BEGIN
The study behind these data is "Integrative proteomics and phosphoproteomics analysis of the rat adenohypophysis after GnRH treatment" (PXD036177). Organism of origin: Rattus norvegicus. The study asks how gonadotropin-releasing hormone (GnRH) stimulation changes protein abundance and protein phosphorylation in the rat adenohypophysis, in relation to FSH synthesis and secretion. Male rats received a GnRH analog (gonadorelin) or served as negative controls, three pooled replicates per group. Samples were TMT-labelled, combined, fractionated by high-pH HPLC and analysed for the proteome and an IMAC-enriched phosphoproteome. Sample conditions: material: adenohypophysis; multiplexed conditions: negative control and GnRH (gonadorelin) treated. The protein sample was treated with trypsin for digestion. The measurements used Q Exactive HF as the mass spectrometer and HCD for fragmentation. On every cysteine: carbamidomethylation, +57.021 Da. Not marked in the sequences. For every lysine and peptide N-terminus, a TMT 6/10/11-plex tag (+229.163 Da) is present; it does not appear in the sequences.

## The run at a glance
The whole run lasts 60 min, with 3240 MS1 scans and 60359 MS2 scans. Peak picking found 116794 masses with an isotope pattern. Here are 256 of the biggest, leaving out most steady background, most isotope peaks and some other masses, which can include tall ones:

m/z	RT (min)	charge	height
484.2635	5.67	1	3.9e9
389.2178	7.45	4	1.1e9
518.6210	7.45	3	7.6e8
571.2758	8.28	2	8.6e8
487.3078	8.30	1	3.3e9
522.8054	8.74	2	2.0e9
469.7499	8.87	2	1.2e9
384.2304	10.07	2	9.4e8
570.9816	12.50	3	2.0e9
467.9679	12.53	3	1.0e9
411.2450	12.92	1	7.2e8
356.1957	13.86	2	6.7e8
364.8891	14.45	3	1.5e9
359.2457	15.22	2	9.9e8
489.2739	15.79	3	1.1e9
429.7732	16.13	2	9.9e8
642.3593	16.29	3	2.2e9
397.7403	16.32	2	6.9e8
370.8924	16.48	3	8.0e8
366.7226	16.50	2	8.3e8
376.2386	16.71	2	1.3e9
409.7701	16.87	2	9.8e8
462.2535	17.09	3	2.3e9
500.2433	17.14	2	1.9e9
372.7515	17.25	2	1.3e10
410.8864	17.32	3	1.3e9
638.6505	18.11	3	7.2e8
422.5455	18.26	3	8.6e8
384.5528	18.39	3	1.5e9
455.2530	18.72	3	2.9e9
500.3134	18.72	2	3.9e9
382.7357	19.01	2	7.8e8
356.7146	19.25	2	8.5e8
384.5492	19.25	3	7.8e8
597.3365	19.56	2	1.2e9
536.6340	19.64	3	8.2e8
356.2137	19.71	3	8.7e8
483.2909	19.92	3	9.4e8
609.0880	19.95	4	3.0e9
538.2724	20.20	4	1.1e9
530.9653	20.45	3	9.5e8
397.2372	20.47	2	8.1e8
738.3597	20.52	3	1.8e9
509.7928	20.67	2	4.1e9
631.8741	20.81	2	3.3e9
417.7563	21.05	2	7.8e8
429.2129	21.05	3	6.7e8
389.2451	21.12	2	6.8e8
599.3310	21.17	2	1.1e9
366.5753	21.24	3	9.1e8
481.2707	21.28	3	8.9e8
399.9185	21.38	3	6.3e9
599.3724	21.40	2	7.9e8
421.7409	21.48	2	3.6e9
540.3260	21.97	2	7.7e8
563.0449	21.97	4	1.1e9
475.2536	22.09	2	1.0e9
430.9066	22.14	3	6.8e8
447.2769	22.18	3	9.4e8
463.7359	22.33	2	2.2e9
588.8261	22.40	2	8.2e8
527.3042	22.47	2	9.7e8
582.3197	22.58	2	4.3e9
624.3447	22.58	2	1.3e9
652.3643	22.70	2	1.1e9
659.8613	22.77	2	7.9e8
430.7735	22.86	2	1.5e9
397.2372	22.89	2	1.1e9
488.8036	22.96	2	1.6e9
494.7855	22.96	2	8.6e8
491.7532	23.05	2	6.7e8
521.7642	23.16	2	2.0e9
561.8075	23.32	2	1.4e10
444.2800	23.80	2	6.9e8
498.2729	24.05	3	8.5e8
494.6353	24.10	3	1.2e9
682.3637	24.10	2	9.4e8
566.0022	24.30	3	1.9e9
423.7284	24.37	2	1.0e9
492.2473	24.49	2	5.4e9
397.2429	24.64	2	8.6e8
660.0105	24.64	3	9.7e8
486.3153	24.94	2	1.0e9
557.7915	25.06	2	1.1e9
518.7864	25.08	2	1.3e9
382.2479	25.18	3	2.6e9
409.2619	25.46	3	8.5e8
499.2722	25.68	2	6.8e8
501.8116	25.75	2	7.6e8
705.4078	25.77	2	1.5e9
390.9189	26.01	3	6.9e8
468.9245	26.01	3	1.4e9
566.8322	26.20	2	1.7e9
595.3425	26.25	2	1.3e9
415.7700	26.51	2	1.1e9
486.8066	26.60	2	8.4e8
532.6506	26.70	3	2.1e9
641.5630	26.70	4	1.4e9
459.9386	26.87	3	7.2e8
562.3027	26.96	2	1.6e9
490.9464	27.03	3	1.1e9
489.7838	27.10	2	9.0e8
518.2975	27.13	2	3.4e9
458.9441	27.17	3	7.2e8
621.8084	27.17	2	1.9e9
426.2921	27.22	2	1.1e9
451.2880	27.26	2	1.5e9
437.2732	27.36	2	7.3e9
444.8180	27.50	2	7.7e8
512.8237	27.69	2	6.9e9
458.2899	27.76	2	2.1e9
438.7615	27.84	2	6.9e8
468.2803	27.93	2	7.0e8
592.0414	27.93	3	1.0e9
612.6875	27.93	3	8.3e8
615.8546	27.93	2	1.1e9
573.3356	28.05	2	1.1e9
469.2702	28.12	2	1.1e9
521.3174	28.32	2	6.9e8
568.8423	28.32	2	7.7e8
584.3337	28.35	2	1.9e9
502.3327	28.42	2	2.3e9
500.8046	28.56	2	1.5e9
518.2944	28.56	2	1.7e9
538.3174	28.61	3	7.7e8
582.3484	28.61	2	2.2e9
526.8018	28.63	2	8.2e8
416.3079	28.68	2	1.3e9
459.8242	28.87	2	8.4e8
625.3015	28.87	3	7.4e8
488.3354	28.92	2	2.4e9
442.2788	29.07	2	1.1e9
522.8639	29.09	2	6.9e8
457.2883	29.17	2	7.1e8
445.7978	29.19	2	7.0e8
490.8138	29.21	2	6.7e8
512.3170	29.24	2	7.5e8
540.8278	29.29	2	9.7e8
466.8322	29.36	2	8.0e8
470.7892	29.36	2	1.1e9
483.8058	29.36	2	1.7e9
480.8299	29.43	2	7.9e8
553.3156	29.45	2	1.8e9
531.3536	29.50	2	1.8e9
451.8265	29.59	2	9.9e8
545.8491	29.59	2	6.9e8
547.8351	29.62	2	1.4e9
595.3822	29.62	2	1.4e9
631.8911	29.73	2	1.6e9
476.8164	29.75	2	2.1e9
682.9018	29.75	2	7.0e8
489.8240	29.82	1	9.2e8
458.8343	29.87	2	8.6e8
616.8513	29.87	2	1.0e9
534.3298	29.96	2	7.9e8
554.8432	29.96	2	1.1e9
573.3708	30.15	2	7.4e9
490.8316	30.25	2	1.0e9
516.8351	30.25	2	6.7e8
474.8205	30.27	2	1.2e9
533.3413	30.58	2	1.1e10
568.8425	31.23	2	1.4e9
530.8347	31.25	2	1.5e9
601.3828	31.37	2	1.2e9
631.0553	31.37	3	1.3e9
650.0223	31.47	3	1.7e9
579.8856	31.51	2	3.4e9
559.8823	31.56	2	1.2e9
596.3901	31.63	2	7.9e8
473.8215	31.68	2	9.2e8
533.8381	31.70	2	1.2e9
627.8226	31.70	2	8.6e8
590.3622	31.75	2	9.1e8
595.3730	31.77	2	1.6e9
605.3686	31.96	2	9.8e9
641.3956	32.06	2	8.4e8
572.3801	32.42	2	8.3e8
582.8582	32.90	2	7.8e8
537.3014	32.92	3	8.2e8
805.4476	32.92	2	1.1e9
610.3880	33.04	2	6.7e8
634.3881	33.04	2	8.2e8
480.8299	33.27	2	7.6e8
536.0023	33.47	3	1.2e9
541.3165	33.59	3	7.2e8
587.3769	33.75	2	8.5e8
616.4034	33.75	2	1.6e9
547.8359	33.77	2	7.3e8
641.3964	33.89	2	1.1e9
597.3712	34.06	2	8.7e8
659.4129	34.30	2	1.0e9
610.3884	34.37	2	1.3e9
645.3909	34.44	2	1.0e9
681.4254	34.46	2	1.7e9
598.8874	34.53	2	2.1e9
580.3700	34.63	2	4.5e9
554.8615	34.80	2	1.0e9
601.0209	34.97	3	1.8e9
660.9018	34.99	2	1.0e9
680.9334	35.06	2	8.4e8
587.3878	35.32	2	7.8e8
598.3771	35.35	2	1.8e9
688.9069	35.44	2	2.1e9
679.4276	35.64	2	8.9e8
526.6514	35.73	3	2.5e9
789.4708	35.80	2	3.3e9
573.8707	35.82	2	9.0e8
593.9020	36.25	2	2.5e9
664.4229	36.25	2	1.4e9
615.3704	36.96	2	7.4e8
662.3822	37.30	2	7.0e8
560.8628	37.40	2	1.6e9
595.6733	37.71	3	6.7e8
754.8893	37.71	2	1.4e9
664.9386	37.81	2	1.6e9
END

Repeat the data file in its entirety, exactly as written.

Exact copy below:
The study behind these data is "Integrative proteomics and phosphoproteomics analysis of the rat adenohypophysis after GnRH treatment" (PXD036177). Organism of origin: Rattus norvegicus. The study asks how gonadotropin-releasing hormone (GnRH) stimulation changes protein abundance and protein phosphorylation in the rat adenohypophysis, in relation to FSH synthesis and secretion. Male rats received a GnRH analog (gonadorelin) or served as negative controls, three pooled replicates per group. Samples were TMT-labelled, combined, fractionated by high-pH HPLC and analysed for the proteome and an IMAC-enriched phosphoproteome. Sample conditions: material: adenohypophysis; multiplexed conditions: negative control and GnRH (gonadorelin) treated. The protein sample was treated with trypsin for digestion. The measurements used Q Exactive HF as the mass spectrometer and HCD for fragmentation. On every cysteine: carbamidomethylation, +57.021 Da. Not marked in the sequences. For every lysine and peptide N-terminus, a TMT 6/10/11-plex tag (+229.163 Da) is present; it does not appear in the sequences.

## The run at a glance
The whole run lasts 60 min, with 3240 MS1 scans and 60359 MS2 scans. Peak picking found 116794 masses with an isotope pattern. Here are 256 of the biggest, leaving out most steady background, most isotope peaks and some other masses, which can include tall ones:

m/z	RT (min)	charge	height
484.2635	5.67	1	3.9e9
389.2178	7.45	4	1.1e9
518.6210	7.45	3	7.6e8
571.2758	8.28	2	8.6e8
487.3078	8.30	1	3.3e9
522.8054	8.74	2	2.0e9
469.7499	8.87	2	1.2e9
384.2304	10.07	2	9.4e8
570.9816	12.50	3	2.0e9
467.9679	12.53	3	1.0e9
411.2450	12.92	1	7.2e8
356.1957	13.86	2	6.7e8
364.8891	14.45	3	1.5e9
359.2457	15.22	2	9.9e8
489.2739	15.79	3	1.1e9
429.7732	16.13	2	9.9e8
642.3593	16.29	3	2.2e9
397.7403	16.32	2	6.9e8
370.8924	16.48	3	8.0e8
366.7226	16.50	2	8.3e8
376.2386	16.71	2	1.3e9
409.7701	16.87	2	9.8e8
462.2535	17.09	3	2.3e9
500.2433	17.14	2	1.9e9
372.7515	17.25	2	1.3e10
410.8864	17.32	3	1.3e9
638.6505	18.11	3	7.2e8
422.5455	18.26	3	8.6e8
384.5528	18.39	3	1.5e9
455.2530	18.72	3	2.9e9
500.3134	18.72	2	3.9e9
382.7357	19.01	2	7.8e8
356.7146	19.25	2	8.5e8
384.5492	19.25	3	7.8e8
597.3365	19.56	2	1.2e9
536.6340	19.64	3	8.2e8
356.2137	19.71	3	8.7e8
483.2909	19.92	3	9.4e8
609.0880	19.95	4	3.0e9
538.2724	20.20	4	1.1e9
530.9653	20.45	3	9.5e8
397.2372	20.47	2	8.1e8
738.3597	20.52	3	1.8e9
509.7928	20.67	2	4.1e9
631.8741	20.81	2	3.3e9
417.7563	21.05	2	7.8e8
429.2129	21.05	3	6.7e8
389.2451	21.12	2	6.8e8
599.3310	21.17	2	1.1e9
366.5753	21.24	3	9.1e8
481.2707	21.28	3	8.9e8
399.9185	21.38	3	6.3e9
599.3724	21.40	2	7.9e8
421.7409	21.48	2	3.6e9
540.3260	21.97	2	7.7e8
563.0449	21.97	4	1.1e9
475.2536	22.09	2	1.0e9
430.9066	22.14	3	6.8e8
447.2769	22.18	3	9.4e8
463.7359	22.33	2	2.2e9
588.8261	22.40	2	8.2e8
527.3042	22.47	2	9.7e8
582.3197	22.58	2	4.3e9
624.3447	22.58	2	1.3e9
652.3643	22.70	2	1.1e9
659.8613	22.77	2	7.9e8
430.7735	22.86	2	1.5e9
397.2372	22.89	2	1.1e9
488.8036	22.96	2	1.6e9
494.7855	22.96	2	8.6e8
491.7532	23.05	2	6.7e8
521.7642	23.16	2	2.0e9
561.8075	23.32	2	1.4e10
444.2800	23.80	2	6.9e8
498.2729	24.05	3	8.5e8
494.6353	24.10	3	1.2e9
682.3637	24.10	2	9.4e8
566.0022	24.30	3	1.9e9
423.7284	24.37	2	1.0e9
492.2473	24.49	2	5.4e9
397.2429	24.64	2	8.6e8
660.0105	24.64	3	9.7e8
486.3153	24.94	2	1.0e9
557.7915	25.06	2	1.1e9
518.7864	25.08	2	1.3e9
382.2479	25.18	3	2.6e9
409.2619	25.46	3	8.5e8
499.2722	25.68	2	6.8e8
501.8116	25.75	2	7.6e8
705.4078	25.77	2	1.5e9
390.9189	26.01	3	6.9e8
468.9245	26.01	3	1.4e9
566.8322	26.20	2	1.7e9
595.3425	26.25	2	1.3e9
415.7700	26.51	2	1.1e9
486.8066	26.60	2	8.4e8
532.6506	26.70	3	2.1e9
641.5630	26.70	4	1.4e9
459.9386	26.87	3	7.2e8
562.3027	26.96	2	1.6e9
490.9464	27.03	3	1.1e9
489.7838	27.10	2	9.0e8
518.2975	27.13	2	3.4e9
458.9441	27.17	3	7.2e8
621.8084	27.17	2	1.9e9
426.2921	27.22	2	1.1e9
451.2880	27.26	2	1.5e9
437.2732	27.36	2	7.3e9
444.8180	27.50	2	7.7e8
512.8237	27.69	2	6.9e9
458.2899	27.76	2	2.1e9
438.7615	27.84	2	6.9e8
468.2803	27.93	2	7.0e8
592.0414	27.93	3	1.0e9
612.6875	27.93	3	8.3e8
615.8546	27.93	2	1.1e9
573.3356	28.05	2	1.1e9
469.2702	28.12	2	1.1e9
521.3174	28.32	2	6.9e8
568.8423	28.32	2	7.7e8
584.3337	28.35	2	1.9e9
502.3327	28.42	2	2.3e9
500.8046	28.56	2	1.5e9
518.2944	28.56	2	1.7e9
538.3174	28.61	3	7.7e8
582.3484	28.61	2	2.2e9
526.8018	28.63	2	8.2e8
416.3079	28.68	2	1.3e9
459.8242	28.87	2	8.4e8
625.3015	28.87	3	7.4e8
488.3354	28.92	2	2.4e9
442.2788	29.07	2	1.1e9
522.8639	29.09	2	6.9e8
457.2883	29.17	2	7.1e8
445.7978	29.19	2	7.0e8
490.8138	29.21	2	6.7e8
512.3170	29.24	2	7.5e8
540.8278	29.29	2	9.7e8
466.8322	29.36	2	8.0e8
470.7892	29.36	2	1.1e9
483.8058	29.36	2	1.7e9
480.8299	29.43	2	7.9e8
553.3156	29.45	2	1.8e9
531.3536	29.50	2	1.8e9
451.8265	29.59	2	9.9e8
545.8491	29.59	2	6.9e8
547.8351	29.62	2	1.4e9
595.3822	29.62	2	1.4e9
631.8911	29.73	2	1.6e9
476.8164	29.75	2	2.1e9
682.9018	29.75	2	7.0e8
489.8240	29.82	1	9.2e8
458.8343	29.87	2	8.6e8
616.8513	29.87	2	1.0e9
534.3298	29.96	2	7.9e8
554.8432	29.96	2	1.1e9
573.3708	30.15	2	7.4e9
490.8316	30.25	2	1.0e9
516.8351	30.25	2	6.7e8
474.8205	30.27	2	1.2e9
533.3413	30.58	2	1.1e10
568.8425	31.23	2	1.4e9
530.8347	31.25	2	1.5e9
601.3828	31.37	2	1.2e9
631.0553	31.37	3	1.3e9
650.0223	31.47	3	1.7e9
579.8856	31.51	2	3.4e9
559.8823	31.56	2	1.2e9
596.3901	31.63	2	7.9e8
473.8215	31.68	2	9.2e8
533.8381	31.70	2	1.2e9
627.8226	31.70	2	8.6e8
590.3622	31.75	2	9.1e8
595.3730	31.77	2	1.6e9
605.3686	31.96	2	9.8e9
641.3956	32.06	2	8.4e8
572.3801	32.42	2	8.3e8
582.8582	32.90	2	7.8e8
537.3014	32.92	3	8.2e8
805.4476	32.92	2	1.1e9
610.3880	33.04	2	6.7e8
634.3881	33.04	2	8.2e8
480.8299	33.27	2	7.6e8
536.0023	33.47	3	1.2e9
541.3165	33.59	3	7.2e8
587.3769	33.75	2	8.5e8
616.4034	33.75	2	1.6e9
547.8359	33.77	2	7.3e8
641.3964	33.89	2	1.1e9
597.3712	34.06	2	8.7e8
659.4129	34.30	2	1.0e9
610.3884	34.37	2	1.3e9
645.3909	34.44	2	1.0e9
681.4254	34.46	2	1.7e9
598.8874	34.53	2	2.1e9
580.3700	34.63	2	4.5e9
554.8615	34.80	2	1.0e9
601.0209	34.97	3	1.8e9
660.9018	34.99	2	1.0e9
680.9334	35.06	2	8.4e8
587.3878	35.32	2	7.8e8
598.3771	35.35	2	1.8e9
688.9069	35.44	2	2.1e9
679.4276	35.64	2	8.9e8
526.6514	35.73	3	2.5e9
789.4708	35.80	2	3.3e9
573.8707	35.82	2	9.0e8
593.9020	36.25	2	2.5e9
664.4229	36.25	2	1.4e9
615.3704	36.96	2	7.4e8
662.3822	37.30	2	7.0e8
560.8628	37.40	2	1.6e9
595.6733	37.71	3	6.7e8
754.8893	37.71	2	1.4e9
664.9386	37.81	2	1.6e9